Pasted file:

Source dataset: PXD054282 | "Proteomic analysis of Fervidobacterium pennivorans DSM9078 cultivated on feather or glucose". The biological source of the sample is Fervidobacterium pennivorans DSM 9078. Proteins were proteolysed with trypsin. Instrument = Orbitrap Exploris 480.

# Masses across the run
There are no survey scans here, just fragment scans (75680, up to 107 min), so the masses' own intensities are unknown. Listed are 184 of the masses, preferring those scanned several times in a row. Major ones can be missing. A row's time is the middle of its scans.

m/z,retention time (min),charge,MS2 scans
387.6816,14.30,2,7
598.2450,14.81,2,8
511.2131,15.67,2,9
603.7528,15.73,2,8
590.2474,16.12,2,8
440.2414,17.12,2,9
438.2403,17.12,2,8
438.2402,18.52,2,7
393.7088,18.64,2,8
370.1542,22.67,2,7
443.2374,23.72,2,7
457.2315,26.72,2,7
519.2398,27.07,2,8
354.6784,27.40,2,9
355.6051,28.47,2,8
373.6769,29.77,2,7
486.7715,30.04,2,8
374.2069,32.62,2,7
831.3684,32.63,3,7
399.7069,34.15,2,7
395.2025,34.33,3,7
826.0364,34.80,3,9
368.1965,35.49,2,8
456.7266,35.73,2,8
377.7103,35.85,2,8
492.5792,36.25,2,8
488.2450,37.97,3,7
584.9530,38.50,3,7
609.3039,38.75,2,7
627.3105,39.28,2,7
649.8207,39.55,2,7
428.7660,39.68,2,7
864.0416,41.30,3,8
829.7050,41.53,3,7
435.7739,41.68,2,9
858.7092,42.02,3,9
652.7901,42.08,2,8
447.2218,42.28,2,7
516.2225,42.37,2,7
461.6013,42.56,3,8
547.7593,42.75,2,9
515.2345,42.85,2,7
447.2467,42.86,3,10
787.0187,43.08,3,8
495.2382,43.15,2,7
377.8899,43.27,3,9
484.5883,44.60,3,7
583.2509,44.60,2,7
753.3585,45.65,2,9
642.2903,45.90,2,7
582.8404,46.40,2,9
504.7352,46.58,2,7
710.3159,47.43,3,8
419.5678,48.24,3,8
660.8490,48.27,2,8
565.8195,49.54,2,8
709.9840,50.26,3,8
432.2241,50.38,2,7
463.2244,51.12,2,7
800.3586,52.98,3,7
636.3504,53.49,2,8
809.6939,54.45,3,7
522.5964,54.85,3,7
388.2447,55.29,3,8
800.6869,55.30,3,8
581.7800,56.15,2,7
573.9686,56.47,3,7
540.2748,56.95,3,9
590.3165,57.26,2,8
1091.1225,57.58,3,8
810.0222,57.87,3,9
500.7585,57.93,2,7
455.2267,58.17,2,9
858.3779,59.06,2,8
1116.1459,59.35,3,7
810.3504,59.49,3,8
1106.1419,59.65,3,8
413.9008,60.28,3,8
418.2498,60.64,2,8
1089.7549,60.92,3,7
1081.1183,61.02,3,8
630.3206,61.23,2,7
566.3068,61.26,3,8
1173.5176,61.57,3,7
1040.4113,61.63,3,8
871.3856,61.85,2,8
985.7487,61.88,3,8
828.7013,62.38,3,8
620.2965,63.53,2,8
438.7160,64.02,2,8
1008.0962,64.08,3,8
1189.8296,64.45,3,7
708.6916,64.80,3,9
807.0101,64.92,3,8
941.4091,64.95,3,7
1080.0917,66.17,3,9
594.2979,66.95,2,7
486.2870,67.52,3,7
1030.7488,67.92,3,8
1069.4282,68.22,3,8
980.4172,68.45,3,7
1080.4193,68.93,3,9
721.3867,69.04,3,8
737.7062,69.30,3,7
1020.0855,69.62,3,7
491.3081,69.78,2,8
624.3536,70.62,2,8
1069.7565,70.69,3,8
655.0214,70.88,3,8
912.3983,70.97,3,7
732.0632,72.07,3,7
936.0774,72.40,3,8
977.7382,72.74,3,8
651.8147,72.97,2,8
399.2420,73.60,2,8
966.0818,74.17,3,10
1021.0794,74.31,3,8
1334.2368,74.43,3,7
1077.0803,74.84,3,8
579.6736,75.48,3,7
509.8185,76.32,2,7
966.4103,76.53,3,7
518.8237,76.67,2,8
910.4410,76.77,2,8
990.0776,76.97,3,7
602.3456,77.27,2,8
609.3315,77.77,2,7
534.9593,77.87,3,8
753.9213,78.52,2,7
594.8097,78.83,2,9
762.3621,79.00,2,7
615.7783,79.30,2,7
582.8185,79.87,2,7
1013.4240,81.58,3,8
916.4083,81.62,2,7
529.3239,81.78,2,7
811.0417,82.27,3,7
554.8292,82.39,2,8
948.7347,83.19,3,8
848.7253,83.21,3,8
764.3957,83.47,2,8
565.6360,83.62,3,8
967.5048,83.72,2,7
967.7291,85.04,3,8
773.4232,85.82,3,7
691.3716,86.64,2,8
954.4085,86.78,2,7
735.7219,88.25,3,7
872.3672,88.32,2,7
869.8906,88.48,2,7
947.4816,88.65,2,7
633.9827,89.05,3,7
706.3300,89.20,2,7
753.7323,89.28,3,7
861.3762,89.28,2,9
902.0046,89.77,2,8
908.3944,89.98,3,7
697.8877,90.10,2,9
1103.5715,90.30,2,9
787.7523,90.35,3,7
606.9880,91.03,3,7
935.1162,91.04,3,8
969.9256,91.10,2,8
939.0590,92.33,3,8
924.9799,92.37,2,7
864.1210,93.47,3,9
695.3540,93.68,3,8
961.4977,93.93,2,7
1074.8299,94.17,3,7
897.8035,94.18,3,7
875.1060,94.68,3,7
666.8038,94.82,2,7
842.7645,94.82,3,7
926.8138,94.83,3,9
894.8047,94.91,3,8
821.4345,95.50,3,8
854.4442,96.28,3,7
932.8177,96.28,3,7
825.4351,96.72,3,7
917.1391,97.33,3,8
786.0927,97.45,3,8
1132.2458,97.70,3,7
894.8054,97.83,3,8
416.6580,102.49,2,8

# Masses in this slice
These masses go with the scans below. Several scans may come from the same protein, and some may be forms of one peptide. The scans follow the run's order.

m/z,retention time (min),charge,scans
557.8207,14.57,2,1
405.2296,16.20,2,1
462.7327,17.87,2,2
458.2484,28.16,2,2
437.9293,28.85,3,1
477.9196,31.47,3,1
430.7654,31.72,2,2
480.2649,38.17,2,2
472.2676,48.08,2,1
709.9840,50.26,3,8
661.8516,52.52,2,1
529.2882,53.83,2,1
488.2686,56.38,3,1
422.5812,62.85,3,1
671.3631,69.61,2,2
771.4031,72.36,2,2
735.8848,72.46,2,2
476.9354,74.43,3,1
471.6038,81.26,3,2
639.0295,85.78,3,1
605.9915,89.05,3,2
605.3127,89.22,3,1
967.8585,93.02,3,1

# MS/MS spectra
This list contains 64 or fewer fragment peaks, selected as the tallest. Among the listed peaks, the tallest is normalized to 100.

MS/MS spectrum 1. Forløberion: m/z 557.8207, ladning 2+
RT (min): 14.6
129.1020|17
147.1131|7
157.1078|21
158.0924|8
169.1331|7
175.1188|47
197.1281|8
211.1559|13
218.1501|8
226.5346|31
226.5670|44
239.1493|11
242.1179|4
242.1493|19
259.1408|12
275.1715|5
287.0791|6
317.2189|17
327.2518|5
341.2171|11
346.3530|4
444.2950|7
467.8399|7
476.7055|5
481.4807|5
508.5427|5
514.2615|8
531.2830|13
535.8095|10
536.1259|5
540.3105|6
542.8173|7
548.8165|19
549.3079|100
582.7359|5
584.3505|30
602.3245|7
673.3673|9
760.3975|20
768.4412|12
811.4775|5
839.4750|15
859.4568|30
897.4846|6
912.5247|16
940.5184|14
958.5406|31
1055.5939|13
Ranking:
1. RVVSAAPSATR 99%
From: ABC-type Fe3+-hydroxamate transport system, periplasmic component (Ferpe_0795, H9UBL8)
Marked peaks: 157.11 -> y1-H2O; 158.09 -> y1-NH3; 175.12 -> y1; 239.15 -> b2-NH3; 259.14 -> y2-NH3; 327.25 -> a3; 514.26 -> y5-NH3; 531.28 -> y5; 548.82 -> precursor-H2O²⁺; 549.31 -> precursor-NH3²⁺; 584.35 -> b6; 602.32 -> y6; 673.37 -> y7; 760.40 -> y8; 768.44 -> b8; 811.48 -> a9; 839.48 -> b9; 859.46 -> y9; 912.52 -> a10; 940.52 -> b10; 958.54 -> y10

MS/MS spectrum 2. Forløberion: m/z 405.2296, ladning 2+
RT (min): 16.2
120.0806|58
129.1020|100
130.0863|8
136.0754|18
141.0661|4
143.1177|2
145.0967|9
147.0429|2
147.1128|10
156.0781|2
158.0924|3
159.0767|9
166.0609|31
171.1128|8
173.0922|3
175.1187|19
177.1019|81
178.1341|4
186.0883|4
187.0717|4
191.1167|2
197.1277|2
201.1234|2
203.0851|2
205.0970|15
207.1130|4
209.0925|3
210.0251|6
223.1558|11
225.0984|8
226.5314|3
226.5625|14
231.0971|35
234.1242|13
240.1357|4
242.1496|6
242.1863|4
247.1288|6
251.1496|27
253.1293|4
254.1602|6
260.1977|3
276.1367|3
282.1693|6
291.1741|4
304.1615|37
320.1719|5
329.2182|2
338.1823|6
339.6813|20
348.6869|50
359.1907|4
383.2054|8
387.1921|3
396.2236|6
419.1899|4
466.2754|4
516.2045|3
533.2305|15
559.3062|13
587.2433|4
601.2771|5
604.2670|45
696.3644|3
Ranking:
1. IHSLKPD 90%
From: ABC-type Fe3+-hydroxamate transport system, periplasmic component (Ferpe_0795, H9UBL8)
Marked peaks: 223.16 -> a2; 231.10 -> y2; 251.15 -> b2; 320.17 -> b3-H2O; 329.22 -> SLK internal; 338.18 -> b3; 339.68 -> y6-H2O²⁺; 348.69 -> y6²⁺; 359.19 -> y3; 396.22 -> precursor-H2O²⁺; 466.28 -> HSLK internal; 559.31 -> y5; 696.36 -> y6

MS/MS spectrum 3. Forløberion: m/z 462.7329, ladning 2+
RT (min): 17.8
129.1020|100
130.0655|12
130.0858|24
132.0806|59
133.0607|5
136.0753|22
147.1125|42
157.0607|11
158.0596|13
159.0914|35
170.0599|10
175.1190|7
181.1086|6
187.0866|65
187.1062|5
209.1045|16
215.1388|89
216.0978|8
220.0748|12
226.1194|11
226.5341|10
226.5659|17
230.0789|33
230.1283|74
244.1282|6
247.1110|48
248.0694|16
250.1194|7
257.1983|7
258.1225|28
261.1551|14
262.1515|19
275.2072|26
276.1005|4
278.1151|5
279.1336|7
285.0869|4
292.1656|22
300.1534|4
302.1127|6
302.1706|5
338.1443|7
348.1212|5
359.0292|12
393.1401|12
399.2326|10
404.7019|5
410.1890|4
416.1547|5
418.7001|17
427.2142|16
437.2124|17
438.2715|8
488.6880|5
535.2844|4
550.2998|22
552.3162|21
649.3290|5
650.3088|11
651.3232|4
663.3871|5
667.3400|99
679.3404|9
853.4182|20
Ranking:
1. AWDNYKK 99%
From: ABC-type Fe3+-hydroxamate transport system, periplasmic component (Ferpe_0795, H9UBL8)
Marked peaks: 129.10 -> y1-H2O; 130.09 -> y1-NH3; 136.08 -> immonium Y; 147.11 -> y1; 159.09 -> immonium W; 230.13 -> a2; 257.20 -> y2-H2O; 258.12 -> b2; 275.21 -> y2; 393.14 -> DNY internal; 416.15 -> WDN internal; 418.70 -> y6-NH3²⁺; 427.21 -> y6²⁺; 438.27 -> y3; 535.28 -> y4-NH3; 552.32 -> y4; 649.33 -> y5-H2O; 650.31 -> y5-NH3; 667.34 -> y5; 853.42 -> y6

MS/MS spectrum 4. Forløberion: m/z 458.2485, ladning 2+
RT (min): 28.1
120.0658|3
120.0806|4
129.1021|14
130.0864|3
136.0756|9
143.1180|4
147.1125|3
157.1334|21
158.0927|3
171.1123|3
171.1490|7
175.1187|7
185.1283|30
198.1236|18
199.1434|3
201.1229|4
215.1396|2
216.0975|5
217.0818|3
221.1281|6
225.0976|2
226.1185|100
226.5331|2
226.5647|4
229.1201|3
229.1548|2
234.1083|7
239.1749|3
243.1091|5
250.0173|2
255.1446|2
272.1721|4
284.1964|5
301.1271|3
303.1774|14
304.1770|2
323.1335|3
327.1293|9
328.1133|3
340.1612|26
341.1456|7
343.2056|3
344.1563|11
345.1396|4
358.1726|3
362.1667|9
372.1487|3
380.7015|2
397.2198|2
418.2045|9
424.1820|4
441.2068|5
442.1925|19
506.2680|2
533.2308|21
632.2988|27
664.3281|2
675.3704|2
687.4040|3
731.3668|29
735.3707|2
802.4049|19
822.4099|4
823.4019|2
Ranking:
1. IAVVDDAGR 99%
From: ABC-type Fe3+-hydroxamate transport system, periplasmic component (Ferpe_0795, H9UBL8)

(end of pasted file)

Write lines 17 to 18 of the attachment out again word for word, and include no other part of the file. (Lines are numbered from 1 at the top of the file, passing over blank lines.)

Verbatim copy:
519.2398,27.07,2,8
354.6784,27.40,2,9